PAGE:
The Bridge: Saga back where she belongs.

by | May 18, 2018 | All, Reviews

We may be only two episodes in, but The Bridge is already proving why it’s one of the giants of the crime drama genre. Yes, Saga recovers a bit too quickly from the nasty stabbing that we saw at the of the opener, but no one really expected the show to kill off its main character with seven episodes to go.

This week we learn more about suspect number one Taariq and his amazing fluffy yet angular hairdo. Turns out he’s a hero; saving two girls from violence and giving them a hot meal. These young thieves won’t win any acting prizes but they seem to make a living from scamming people and pickpocketing wallets and passports. But this is The Bridge, so no good deed goes unpunished. Taariq’s desperate situation is getting worse – he’s grassed up to the cops by his horrible boss, and worse still it seems he’s been set up with a phone that tracked the victim’s whereabouts. Poor Taariq has got to be the unluckiest man in all of Scandinavia, and despite my still being convinced he’s not the killer he is not out of the woods yet.

He tells us that he met Margarethe secretly in the gay club because she wanted to make amends for the cruel decisions of the state. By day she’s the immigration department’s Bruce Wayne; all above-board, all business, but by night she’s Batman; out to right the wrongs and offer help to the helpless. Was she really this strange split personality, riddled with guilt? At the moment we know so little about her. Her husband Niels looks dodgier than ever “They have nothing” he says in a secret phone call, “stick to the plan”.

The abused Sofie and son Christoffer’s benefactor is Frank, a recruiter for the Chernobyl-style hideaway village. Sofie is excited to get a new house but wants to check the small print – she’s told: “the last tenants broke our agreement“. The old woman (Frank’s mother?) reminds me of Saga. She’s direct and uncompromising. Nothing is explained, and politeness is a waste of time. The key clause of the agreement is to be the “best version of yourself” and hope that’s enough to keep you with a roof over your head. Is this group Red October as people on the internet suggest? This cult sounds less religious and more Hollywood. It’s very Gwyneth Paltrow. Don’t touch the jade eggs Sofie – you don’t know where they’ve been!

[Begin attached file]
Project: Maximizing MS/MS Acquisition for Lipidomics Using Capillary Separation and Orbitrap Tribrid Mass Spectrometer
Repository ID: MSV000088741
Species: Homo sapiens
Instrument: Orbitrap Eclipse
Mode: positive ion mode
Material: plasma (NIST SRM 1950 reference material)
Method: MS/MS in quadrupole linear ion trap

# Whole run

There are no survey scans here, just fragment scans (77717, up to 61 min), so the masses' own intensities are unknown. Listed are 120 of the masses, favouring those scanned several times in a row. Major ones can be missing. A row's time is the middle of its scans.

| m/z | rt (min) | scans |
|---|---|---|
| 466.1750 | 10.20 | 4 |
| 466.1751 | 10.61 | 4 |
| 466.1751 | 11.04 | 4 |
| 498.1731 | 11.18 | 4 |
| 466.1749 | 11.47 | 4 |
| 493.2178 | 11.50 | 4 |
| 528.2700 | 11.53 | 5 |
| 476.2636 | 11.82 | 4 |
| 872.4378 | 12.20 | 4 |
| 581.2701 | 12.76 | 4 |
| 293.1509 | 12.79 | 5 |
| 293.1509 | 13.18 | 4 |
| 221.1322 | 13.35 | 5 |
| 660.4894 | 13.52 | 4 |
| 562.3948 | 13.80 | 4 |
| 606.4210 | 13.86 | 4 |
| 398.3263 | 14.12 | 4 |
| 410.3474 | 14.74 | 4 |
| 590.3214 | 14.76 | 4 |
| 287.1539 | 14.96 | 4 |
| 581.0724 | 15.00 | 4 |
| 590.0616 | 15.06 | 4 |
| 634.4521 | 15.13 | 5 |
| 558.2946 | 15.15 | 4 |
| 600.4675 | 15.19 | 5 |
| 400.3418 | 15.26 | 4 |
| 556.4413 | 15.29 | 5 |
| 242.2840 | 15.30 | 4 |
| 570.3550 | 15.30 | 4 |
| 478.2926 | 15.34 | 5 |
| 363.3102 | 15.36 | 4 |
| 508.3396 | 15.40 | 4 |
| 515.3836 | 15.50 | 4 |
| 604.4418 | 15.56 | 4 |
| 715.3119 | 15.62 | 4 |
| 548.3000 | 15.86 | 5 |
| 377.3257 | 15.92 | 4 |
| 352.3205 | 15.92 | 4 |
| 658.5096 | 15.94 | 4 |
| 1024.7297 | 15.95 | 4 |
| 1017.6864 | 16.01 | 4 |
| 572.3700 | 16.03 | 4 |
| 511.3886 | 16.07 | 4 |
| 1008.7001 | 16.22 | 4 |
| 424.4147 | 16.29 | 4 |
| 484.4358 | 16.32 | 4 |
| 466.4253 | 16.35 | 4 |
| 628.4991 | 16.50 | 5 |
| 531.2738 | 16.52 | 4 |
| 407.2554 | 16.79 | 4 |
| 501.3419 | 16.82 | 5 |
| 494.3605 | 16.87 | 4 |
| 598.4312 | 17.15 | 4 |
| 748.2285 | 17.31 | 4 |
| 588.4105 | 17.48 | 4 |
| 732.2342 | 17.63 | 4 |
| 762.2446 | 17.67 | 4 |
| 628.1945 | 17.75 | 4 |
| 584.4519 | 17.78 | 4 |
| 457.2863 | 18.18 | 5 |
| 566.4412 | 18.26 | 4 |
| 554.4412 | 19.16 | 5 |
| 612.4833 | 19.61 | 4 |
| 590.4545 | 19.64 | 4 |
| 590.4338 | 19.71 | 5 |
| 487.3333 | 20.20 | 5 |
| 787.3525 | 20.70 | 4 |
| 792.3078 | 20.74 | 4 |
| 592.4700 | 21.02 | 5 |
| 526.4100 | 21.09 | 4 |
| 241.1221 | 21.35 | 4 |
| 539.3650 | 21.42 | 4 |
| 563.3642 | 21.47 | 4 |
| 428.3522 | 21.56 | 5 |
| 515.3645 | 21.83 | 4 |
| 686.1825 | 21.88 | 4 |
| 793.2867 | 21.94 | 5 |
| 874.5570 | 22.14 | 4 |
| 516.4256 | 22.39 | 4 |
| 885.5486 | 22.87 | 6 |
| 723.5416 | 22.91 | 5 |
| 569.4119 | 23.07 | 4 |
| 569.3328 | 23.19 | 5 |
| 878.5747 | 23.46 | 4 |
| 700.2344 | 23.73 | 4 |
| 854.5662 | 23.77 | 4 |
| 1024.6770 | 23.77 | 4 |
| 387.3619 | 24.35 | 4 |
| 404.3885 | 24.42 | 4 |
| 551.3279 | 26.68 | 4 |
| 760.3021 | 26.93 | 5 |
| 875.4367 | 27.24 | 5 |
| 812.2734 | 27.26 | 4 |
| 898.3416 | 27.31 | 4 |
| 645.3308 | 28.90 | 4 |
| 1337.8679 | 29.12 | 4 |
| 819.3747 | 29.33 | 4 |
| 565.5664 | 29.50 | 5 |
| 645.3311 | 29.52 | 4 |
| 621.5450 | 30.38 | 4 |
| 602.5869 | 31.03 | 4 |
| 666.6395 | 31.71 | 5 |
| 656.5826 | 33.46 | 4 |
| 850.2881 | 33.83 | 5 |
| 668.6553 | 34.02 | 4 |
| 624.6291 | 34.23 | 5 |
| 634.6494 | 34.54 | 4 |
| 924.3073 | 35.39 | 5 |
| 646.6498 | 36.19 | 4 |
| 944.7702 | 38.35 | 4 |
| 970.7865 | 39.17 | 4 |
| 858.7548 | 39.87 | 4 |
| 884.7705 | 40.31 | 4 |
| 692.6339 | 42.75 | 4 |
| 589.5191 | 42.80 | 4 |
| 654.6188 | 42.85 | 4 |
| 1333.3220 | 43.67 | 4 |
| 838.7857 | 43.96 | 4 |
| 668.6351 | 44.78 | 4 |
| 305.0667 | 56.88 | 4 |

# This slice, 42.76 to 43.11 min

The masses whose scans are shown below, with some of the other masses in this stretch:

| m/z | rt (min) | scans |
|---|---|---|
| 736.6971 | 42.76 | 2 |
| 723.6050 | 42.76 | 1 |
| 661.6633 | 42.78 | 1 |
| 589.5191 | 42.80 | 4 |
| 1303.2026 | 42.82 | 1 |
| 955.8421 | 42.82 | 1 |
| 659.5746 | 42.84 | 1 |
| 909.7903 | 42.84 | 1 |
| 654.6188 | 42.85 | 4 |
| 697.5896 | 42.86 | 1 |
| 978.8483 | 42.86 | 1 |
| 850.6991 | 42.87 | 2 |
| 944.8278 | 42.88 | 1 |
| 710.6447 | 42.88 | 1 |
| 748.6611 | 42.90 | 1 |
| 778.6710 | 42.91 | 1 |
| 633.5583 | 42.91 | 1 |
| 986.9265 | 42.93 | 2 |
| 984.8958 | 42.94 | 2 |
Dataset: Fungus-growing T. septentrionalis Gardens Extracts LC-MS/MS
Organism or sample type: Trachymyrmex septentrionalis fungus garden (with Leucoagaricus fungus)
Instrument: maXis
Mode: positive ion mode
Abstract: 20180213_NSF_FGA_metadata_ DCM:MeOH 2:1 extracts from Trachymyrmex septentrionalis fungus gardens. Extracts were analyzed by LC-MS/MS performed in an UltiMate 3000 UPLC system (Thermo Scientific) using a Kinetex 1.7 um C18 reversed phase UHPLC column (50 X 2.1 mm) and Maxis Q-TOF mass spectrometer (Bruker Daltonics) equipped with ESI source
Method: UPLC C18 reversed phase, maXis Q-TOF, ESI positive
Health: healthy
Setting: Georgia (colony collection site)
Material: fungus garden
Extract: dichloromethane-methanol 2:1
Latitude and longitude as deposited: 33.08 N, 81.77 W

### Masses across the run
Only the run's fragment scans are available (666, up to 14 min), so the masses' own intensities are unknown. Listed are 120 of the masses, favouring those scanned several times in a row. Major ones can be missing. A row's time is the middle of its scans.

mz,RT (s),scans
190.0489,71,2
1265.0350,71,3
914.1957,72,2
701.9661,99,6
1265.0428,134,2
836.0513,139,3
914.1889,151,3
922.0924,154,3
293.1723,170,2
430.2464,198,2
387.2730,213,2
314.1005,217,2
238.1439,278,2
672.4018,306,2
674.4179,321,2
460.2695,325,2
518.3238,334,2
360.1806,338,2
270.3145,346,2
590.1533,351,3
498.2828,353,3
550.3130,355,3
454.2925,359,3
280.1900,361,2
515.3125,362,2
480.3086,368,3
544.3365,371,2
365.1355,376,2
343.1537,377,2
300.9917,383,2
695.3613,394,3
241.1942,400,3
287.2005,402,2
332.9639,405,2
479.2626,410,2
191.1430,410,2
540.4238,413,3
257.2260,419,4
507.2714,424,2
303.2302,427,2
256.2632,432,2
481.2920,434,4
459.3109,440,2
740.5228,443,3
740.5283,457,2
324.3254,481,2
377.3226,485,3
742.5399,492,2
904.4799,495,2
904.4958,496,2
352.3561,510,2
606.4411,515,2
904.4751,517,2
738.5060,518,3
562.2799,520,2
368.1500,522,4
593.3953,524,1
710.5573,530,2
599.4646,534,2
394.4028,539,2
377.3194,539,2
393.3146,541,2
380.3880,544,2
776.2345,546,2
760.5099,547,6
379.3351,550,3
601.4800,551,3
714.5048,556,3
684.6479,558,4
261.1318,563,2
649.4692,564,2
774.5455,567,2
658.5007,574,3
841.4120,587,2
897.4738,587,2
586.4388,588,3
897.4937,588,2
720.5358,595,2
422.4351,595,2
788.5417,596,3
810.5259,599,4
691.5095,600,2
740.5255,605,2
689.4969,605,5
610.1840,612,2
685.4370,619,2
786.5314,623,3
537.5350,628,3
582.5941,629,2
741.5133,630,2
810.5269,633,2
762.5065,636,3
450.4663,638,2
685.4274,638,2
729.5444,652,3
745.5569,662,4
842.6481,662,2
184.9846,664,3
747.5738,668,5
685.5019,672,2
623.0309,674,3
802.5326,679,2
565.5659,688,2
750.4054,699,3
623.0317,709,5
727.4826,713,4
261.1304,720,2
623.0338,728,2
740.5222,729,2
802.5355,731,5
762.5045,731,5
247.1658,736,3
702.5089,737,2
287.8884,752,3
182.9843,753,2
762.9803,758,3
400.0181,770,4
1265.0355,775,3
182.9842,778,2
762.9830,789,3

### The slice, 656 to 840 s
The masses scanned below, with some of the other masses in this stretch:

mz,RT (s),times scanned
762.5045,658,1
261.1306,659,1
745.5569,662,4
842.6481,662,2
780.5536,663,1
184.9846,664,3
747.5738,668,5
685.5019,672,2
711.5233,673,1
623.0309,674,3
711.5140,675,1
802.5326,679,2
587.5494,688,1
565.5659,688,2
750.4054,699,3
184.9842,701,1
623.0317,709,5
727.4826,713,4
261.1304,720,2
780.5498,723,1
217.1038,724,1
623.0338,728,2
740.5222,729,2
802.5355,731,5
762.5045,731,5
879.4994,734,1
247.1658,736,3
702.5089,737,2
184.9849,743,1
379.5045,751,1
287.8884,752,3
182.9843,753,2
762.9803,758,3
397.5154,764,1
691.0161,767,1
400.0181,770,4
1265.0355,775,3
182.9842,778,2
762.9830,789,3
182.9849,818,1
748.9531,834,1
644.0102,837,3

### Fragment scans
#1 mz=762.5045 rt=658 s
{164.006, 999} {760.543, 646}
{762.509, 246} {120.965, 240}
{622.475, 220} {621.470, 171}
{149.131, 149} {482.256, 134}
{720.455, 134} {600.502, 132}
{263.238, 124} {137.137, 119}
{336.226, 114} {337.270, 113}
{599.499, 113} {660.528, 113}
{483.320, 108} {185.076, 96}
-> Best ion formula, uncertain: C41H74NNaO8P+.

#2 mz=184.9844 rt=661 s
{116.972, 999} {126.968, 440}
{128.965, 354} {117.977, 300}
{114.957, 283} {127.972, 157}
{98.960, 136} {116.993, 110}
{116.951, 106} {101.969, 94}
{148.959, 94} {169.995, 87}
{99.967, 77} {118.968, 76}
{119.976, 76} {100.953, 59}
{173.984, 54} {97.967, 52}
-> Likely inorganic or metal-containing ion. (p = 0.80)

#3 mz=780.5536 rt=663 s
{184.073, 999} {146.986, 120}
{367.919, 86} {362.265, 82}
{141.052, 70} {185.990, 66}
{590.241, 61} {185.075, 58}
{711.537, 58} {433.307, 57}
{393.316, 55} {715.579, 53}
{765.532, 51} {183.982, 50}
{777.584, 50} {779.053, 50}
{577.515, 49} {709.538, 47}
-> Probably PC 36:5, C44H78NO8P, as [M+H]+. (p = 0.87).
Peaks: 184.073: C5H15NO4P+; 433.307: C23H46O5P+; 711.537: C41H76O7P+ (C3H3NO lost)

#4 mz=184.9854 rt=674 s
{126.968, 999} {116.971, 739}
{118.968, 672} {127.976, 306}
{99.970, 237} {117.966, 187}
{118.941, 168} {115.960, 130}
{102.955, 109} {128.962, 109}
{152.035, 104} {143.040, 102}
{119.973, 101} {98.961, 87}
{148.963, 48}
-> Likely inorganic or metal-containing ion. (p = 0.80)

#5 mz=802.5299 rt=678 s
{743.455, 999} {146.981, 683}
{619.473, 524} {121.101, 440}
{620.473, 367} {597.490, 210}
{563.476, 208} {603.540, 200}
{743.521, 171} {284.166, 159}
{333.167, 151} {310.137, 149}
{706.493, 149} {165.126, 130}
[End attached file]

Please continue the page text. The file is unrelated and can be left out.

As for twins Richard and Patrik. One is a hard-hitting journalist and one is a hospital clown. I wonder which twin Mum boasts about to her friends? Anyway, Patrik as Patch Adams meets a girl in hospital. Leonora Ramberg is terrified of clowns. Sensible child. Her very well-dressed father seems rather threatening. We’ve had a random meeting and a full name to add to our list. Keep her in mind. I bet you all the meatballs in Sweden she’ll be important. It’s an odd sequence but this being The Bridge we know it’ll be crucial down the line. Though Patrick’s life as a clown seems a surprising career looked to be sending us down an interesting avenue, it’s not to be as he’s as brutally killed off:

the victim of an ingenious and extremely brazen jacuzzi tasering. The cops are positive a nasty end like that was meant for his brother Richard.

Now Saga is acquitted and recovering from her prison shanking Lillian is easily convinced she should come back to work. This is great for us and great for the story but shows poor people skills. Jonas, a man not exactly known for being reasonable is increasingly sidelined from his own case.

So Saga is back in her uniform – leather trousers, greatcoat and in her iconic vintage Porsche. Putting all these familiar elements together is like an action hero’s origin story. And Saga isn’t giving up on Henrik’s case, not because of any sense of duty or warm feelings towards him but because she needs to be constantly occupied. So will the murder of Henrick’s wife Alice and the disappearance of his daughters eventually link up to the current case? Saga is looking for a creepy male colleague of Alice’s who may have helped her and her kids disappear. It’s not a clear MO but could this man be Frank?

Henrik wants a ‘real’ relationship with Saga but confides to his over-friendly NA buddy (jostling with Neils for the top spot as the dodgiest character so far) “I need her more than she needs me”. I’m not sure that’s quite true. Saga’s bloody flashbacks are horrific, and her struggling to breathe during a panic attack feels so real. She might be released and acquitted, but her time in prison lingers long in the memory.

As predicted BBC Four fans are sad we don’t get the episodes in packs of two any more but BBC Two must be pretty happy with 1.4 million people watching the first episode live. That’s pretty much double the average overnight for BBC Four. My top tip is not to watch to the end of the credits – extremely annoying that the trailer followed immediately and contained major spoilers. Hopefully, the Beeb will try harder! Having set up the chess pieces in episode 1 this is where the game really begins. It feels like the start of a story we can really get our teeth into. I can’t wait to find out what happens next.

                                                              Contributed by Sarah Kennedy

The Bridge Continues Friday at 9.00pm on BBC Two.

Sarah Kennedy

Sarah Kennedy


Birmingham-based square-eyed TV obsessive. Loves oddball British comedy, bleak Scandi murders, and fiendish quiz shows in equal measure. Too old to watch telly on my phone. Natural habitat: on the sofa. Always on the lookout for the next great subtitled mega-hit.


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